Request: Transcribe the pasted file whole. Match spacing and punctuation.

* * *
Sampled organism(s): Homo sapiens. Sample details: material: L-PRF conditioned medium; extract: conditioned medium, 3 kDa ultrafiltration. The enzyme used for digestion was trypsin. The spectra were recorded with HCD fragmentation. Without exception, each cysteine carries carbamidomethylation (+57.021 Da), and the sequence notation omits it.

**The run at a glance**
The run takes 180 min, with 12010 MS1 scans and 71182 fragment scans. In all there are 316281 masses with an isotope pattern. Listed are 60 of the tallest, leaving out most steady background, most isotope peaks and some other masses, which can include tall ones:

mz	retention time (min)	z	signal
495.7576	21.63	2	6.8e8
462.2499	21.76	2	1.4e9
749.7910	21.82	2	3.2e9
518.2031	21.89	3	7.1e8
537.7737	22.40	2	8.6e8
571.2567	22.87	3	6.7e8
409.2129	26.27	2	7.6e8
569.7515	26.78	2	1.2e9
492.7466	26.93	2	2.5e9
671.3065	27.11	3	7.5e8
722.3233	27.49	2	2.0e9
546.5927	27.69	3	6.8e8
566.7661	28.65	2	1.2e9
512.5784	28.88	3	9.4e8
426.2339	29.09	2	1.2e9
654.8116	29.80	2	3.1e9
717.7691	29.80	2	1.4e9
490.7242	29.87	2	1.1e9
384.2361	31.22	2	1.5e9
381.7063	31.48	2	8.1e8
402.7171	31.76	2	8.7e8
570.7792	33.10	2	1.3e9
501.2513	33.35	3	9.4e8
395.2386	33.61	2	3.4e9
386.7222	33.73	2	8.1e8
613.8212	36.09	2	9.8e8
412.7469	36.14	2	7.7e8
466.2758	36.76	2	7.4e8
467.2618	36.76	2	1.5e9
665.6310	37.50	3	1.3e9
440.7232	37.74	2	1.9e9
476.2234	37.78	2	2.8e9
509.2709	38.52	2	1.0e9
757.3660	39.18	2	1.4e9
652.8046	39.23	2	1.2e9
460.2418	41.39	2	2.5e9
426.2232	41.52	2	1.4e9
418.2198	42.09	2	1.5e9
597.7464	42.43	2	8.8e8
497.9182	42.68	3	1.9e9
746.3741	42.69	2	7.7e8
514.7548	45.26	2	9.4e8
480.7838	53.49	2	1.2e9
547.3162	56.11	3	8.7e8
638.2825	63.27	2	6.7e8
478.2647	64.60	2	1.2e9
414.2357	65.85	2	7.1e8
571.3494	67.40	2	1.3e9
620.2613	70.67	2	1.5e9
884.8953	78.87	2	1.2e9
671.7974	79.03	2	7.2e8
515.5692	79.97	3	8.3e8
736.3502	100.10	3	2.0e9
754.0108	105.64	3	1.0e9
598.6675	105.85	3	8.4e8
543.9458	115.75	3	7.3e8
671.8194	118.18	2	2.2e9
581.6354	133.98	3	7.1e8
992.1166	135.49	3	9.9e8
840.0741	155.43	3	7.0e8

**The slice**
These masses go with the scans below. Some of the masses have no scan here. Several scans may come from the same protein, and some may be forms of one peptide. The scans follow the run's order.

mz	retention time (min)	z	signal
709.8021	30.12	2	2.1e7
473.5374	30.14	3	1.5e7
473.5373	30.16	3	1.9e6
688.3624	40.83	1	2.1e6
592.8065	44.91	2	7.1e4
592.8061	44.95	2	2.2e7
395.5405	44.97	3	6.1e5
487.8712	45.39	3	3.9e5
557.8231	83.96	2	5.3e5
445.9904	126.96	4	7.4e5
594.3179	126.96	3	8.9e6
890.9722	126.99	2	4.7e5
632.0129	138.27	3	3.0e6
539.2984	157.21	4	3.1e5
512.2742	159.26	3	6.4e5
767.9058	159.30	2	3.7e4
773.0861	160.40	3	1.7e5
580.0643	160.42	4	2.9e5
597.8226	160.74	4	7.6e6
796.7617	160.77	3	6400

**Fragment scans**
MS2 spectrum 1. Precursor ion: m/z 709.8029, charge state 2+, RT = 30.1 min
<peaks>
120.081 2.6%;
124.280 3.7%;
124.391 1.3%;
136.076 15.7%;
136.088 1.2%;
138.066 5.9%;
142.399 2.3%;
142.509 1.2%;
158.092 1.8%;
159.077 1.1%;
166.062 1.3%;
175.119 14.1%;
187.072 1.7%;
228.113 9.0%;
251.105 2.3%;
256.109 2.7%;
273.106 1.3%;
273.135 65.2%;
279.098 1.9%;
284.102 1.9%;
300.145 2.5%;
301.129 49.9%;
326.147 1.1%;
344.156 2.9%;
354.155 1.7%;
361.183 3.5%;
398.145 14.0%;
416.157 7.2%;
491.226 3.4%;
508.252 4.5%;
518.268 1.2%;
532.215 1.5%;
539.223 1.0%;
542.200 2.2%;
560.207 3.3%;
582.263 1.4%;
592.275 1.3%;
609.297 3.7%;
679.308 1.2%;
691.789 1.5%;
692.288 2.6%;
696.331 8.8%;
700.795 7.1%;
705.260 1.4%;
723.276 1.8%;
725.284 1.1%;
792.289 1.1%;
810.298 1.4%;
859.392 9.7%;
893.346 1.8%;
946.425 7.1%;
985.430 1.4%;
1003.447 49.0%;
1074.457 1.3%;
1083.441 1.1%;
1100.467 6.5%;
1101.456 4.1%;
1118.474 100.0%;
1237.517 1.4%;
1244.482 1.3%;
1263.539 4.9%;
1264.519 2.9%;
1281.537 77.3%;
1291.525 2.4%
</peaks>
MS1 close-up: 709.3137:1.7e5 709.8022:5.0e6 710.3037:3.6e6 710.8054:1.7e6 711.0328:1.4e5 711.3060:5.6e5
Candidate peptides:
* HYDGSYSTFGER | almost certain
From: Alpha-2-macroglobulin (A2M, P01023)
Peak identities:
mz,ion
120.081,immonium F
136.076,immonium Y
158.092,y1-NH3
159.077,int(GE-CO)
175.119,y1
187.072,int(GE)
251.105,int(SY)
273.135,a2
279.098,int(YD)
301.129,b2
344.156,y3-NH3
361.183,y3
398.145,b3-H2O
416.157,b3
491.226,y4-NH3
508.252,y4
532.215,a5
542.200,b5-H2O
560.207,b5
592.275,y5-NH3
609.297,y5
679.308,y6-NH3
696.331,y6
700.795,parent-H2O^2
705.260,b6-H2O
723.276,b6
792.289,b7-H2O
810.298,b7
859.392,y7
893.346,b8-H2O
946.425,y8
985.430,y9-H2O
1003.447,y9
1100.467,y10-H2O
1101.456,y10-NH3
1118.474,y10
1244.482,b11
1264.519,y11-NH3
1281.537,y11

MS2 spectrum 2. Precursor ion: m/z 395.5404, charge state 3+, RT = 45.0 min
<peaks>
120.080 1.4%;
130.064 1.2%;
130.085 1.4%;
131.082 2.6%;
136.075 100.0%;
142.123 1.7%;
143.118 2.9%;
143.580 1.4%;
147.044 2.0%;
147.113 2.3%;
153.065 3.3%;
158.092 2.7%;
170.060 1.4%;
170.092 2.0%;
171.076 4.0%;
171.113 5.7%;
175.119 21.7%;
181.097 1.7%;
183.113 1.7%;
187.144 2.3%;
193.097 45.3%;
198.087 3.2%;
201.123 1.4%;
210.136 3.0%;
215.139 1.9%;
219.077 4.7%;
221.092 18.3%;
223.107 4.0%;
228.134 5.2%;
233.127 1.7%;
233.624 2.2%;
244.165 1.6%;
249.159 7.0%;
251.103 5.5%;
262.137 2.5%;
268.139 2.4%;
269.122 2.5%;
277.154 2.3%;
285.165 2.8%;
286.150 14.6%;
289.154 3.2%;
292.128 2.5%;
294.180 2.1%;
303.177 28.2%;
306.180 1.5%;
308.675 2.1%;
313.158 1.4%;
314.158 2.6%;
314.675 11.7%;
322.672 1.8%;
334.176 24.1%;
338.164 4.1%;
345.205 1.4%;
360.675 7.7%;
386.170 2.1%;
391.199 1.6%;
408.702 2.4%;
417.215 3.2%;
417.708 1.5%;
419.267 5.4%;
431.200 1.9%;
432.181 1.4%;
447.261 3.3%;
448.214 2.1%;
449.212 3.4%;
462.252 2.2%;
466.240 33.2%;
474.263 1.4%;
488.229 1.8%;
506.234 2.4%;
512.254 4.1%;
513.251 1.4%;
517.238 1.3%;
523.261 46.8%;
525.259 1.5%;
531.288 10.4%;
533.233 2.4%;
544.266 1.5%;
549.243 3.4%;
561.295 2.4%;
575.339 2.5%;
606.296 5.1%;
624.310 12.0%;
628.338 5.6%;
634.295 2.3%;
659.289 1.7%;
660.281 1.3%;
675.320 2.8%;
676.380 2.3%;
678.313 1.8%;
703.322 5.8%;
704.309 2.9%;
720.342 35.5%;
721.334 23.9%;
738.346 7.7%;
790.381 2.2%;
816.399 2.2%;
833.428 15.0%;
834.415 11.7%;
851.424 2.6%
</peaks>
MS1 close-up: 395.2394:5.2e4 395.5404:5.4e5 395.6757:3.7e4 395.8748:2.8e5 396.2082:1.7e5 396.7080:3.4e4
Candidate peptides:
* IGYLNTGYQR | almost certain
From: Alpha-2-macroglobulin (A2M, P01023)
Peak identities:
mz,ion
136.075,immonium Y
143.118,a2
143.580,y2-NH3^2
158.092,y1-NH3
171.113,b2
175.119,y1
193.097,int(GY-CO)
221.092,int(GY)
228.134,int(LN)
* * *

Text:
Sampled organism(s): Homo sapiens. Sample details: material: L-PRF conditioned medium; extract: conditioned medium, 3 kDa ultrafiltration. The enzyme used for digestion was trypsin. The spectra were recorded with HCD fragmentation. Without exception, each cysteine carries carbamidomethylation (+57.021 Da), and the sequence notation omits it.

**The run at a glance**
The run takes 180 min, with 12010 MS1 scans and 71182 fragment scans. In all there are 316281 masses with an isotope pattern. Listed are 60 of the tallest, leaving out most steady background, most isotope peaks and some other masses, which can include tall ones:

mz	retention time (min)	z	signal
495.7576	21.63	2	6.8e8
462.2499	21.76	2	1.4e9
749.7910	21.82	2	3.2e9
518.2031	21.89	3	7.1e8
537.7737	22.40	2	8.6e8
571.2567	22.87	3	6.7e8
409.2129	26.27	2	7.6e8
569.7515	26.78	2	1.2e9
492.7466	26.93	2	2.5e9
671.3065	27.11	3	7.5e8
722.3233	27.49	2	2.0e9
546.5927	27.69	3	6.8e8
566.7661	28.65	2	1.2e9
512.5784	28.88	3	9.4e8
426.2339	29.09	2	1.2e9
654.8116	29.80	2	3.1e9
717.7691	29.80	2	1.4e9
490.7242	29.87	2	1.1e9
384.2361	31.22	2	1.5e9
381.7063	31.48	2	8.1e8
402.7171	31.76	2	8.7e8
570.7792	33.10	2	1.3e9
501.2513	33.35	3	9.4e8
395.2386	33.61	2	3.4e9
386.7222	33.73	2	8.1e8
613.8212	36.09	2	9.8e8
412.7469	36.14	2	7.7e8
466.2758	36.76	2	7.4e8
467.2618	36.76	2	1.5e9
665.6310	37.50	3	1.3e9
440.7232	37.74	2	1.9e9
476.2234	37.78	2	2.8e9
509.2709	38.52	2	1.0e9
757.3660	39.18	2	1.4e9
652.8046	39.23	2	1.2e9
460.2418	41.39	2	2.5e9
426.2232	41.52	2	1.4e9
418.2198	42.09	2	1.5e9
597.7464	42.43	2	8.8e8
497.9182	42.68	3	1.9e9
746.3741	42.69	2	7.7e8
514.7548	45.26	2	9.4e8
480.7838	53.49	2	1.2e9
547.3162	56.11	3	8.7e8
638.2825	63.27	2	6.7e8
478.2647	64.60	2	1.2e9
414.2357	65.85	2	7.1e8
571.3494	67.40	2	1.3e9
620.2613	70.67	2	1.5e9
884.8953	78.87	2	1.2e9
671.7974	79.03	2	7.2e8
515.5692	79.97	3	8.3e8
736.3502	100.10	3	2.0e9
754.0108	105.64	3	1.0e9
598.6675	105.85	3	8.4e8
543.9458	115.75	3	7.3e8
671.8194	118.18	2	2.2e9
581.6354	133.98	3	7.1e8
992.1166	135.49	3	9.9e8
840.0741	155.43	3	7.0e8

**The slice**
These masses go with the scans below. Some of the masses have no scan here. Several scans may come from the same protein, and some may be forms of one peptide. The scans follow the run's order.

mz	retention time (min)	z	signal
709.8021	30.12	2	2.1e7
473.5374	30.14	3	1.5e7
473.5373	30.16	3	1.9e6
688.3624	40.83	1	2.1e6
592.8065	44.91	2	7.1e4
592.8061	44.95	2	2.2e7
395.5405	44.97	3	6.1e5
487.8712	45.39	3	3.9e5
557.8231	83.96	2	5.3e5
445.9904	126.96	4	7.4e5
594.3179	126.96	3	8.9e6
890.9722	126.99	2	4.7e5
632.0129	138.27	3	3.0e6
539.2984	157.21	4	3.1e5
512.2742	159.26	3	6.4e5
767.9058	159.30	2	3.7e4
773.0861	160.40	3	1.7e5
580.0643	160.42	4	2.9e5
597.8226	160.74	4	7.6e6
796.7617	160.77	3	6400

**Fragment scans**
MS2 spectrum 1. Precursor ion: m/z 709.8029, charge state 2+, RT = 30.1 min
<peaks>
120.081 2.6%;
124.280 3.7%;
124.391 1.3%;
136.076 15.7%;
136.088 1.2%;
138.066 5.9%;
142.399 2.3%;
142.509 1.2%;
158.092 1.8%;
159.077 1.1%;
166.062 1.3%;
175.119 14.1%;
187.072 1.7%;
228.113 9.0%;
251.105 2.3%;
256.109 2.7%;
273.106 1.3%;
273.135 65.2%;
279.098 1.9%;
284.102 1.9%;
300.145 2.5%;
301.129 49.9%;
326.147 1.1%;
344.156 2.9%;
354.155 1.7%;
361.183 3.5%;
398.145 14.0%;
416.157 7.2%;
491.226 3.4%;
508.252 4.5%;
518.268 1.2%;
532.215 1.5%;
539.223 1.0%;
542.200 2.2%;
560.207 3.3%;
582.263 1.4%;
592.275 1.3%;
609.297 3.7%;
679.308 1.2%;
691.789 1.5%;
692.288 2.6%;
696.331 8.8%;
700.795 7.1%;
705.260 1.4%;
723.276 1.8%;
725.284 1.1%;
792.289 1.1%;
810.298 1.4%;
859.392 9.7%;
893.346 1.8%;
946.425 7.1%;
985.430 1.4%;
1003.447 49.0%;
1074.457 1.3%;
1083.441 1.1%;
1100.467 6.5%;
1101.456 4.1%;
1118.474 100.0%;
1237.517 1.4%;
1244.482 1.3%;
1263.539 4.9%;
1264.519 2.9%;
1281.537 77.3%;
1291.525 2.4%
</peaks>
MS1 close-up: 709.3137:1.7e5 709.8022:5.0e6 710.3037:3.6e6 710.8054:1.7e6 711.0328:1.4e5 711.3060:5.6e5
Candidate peptides:
* HYDGSYSTFGER | almost certain
From: Alpha-2-macroglobulin (A2M, P01023)
Peak identities:
mz,ion
120.081,immonium F
136.076,immonium Y
158.092,y1-NH3
159.077,int(GE-CO)
175.119,y1
187.072,int(GE)
251.105,int(SY)
273.135,a2
279.098,int(YD)
301.129,b2
344.156,y3-NH3
361.183,y3
398.145,b3-H2O
416.157,b3
491.226,y4-NH3
508.252,y4
532.215,a5
542.200,b5-H2O
560.207,b5
592.275,y5-NH3
609.297,y5
679.308,y6-NH3
696.331,y6
700.795,parent-H2O^2
705.260,b6-H2O
723.276,b6
792.289,b7-H2O
810.298,b7
859.392,y7
893.346,b8-H2O
946.425,y8
985.430,y9-H2O
1003.447,y9
1100.467,y10-H2O
1101.456,y10-NH3
1118.474,y10
1244.482,b11
1264.519,y11-NH3
1281.537,y11

MS2 spectrum 2. Precursor ion: m/z 395.5404, charge state 3+, RT = 45.0 min
<peaks>
120.080 1.4%;
130.064 1.2%;
130.085 1.4%;
131.082 2.6%;
136.075 100.0%;
142.123 1.7%;
143.118 2.9%;
143.580 1.4%;
147.044 2.0%;
147.113 2.3%;
153.065 3.3%;
158.092 2.7%;
170.060 1.4%;
170.092 2.0%;
171.076 4.0%;
171.113 5.7%;
175.119 21.7%;
181.097 1.7%;
183.113 1.7%;
187.144 2.3%;
193.097 45.3%;
198.087 3.2%;
201.123 1.4%;
210.136 3.0%;
215.139 1.9%;
219.077 4.7%;
221.092 18.3%;
223.107 4.0%;
228.134 5.2%;
233.127 1.7%;
233.624 2.2%;
244.165 1.6%;
249.159 7.0%;
251.103 5.5%;
262.137 2.5%;
268.139 2.4%;
269.122 2.5%;
277.154 2.3%;
285.165 2.8%;
286.150 14.6%;
289.154 3.2%;
292.128 2.5%;
294.180 2.1%;
303.177 28.2%;
306.180 1.5%;
308.675 2.1%;
313.158 1.4%;
314.158 2.6%;
314.675 11.7%;
322.672 1.8%;
334.176 24.1%;
338.164 4.1%;
345.205 1.4%;
360.675 7.7%;
386.170 2.1%;
391.199 1.6%;
408.702 2.4%;
417.215 3.2%;
417.708 1.5%;
419.267 5.4%;
431.200 1.9%;
432.181 1.4%;
447.261 3.3%;
448.214 2.1%;
449.212 3.4%;
462.252 2.2%;
466.240 33.2%;
474.263 1.4%;
488.229 1.8%;
506.234 2.4%;
512.254 4.1%;
513.251 1.4%;
517.238 1.3%;
523.261 46.8%;
525.259 1.5%;
531.288 10.4%;
533.233 2.4%;
544.266 1.5%;
549.243 3.4%;
561.295 2.4%;
575.339 2.5%;
606.296 5.1%;
624.310 12.0%;
628.338 5.6%;
634.295 2.3%;
659.289 1.7%;
660.281 1.3%;
675.320 2.8%;
676.380 2.3%;
678.313 1.8%;
703.322 5.8%;
704.309 2.9%;
720.342 35.5%;
721.334 23.9%;
738.346 7.7%;
790.381 2.2%;
816.399 2.2%;
833.428 15.0%;
834.415 11.7%;
851.424 2.6%
</peaks>
MS1 close-up: 395.2394:5.2e4 395.5404:5.4e5 395.6757:3.7e4 395.8748:2.8e5 396.2082:1.7e5 396.7080:3.4e4
Candidate peptides:
* IGYLNTGYQR | almost certain
From: Alpha-2-macroglobulin (A2M, P01023)
Peak identities:
mz,ion
136.075,immonium Y
143.118,a2
143.580,y2-NH3^2
158.092,y1-NH3
171.113,b2
175.119,y1
193.097,int(GY-CO)
221.092,int(GY)
228.134,int(LN)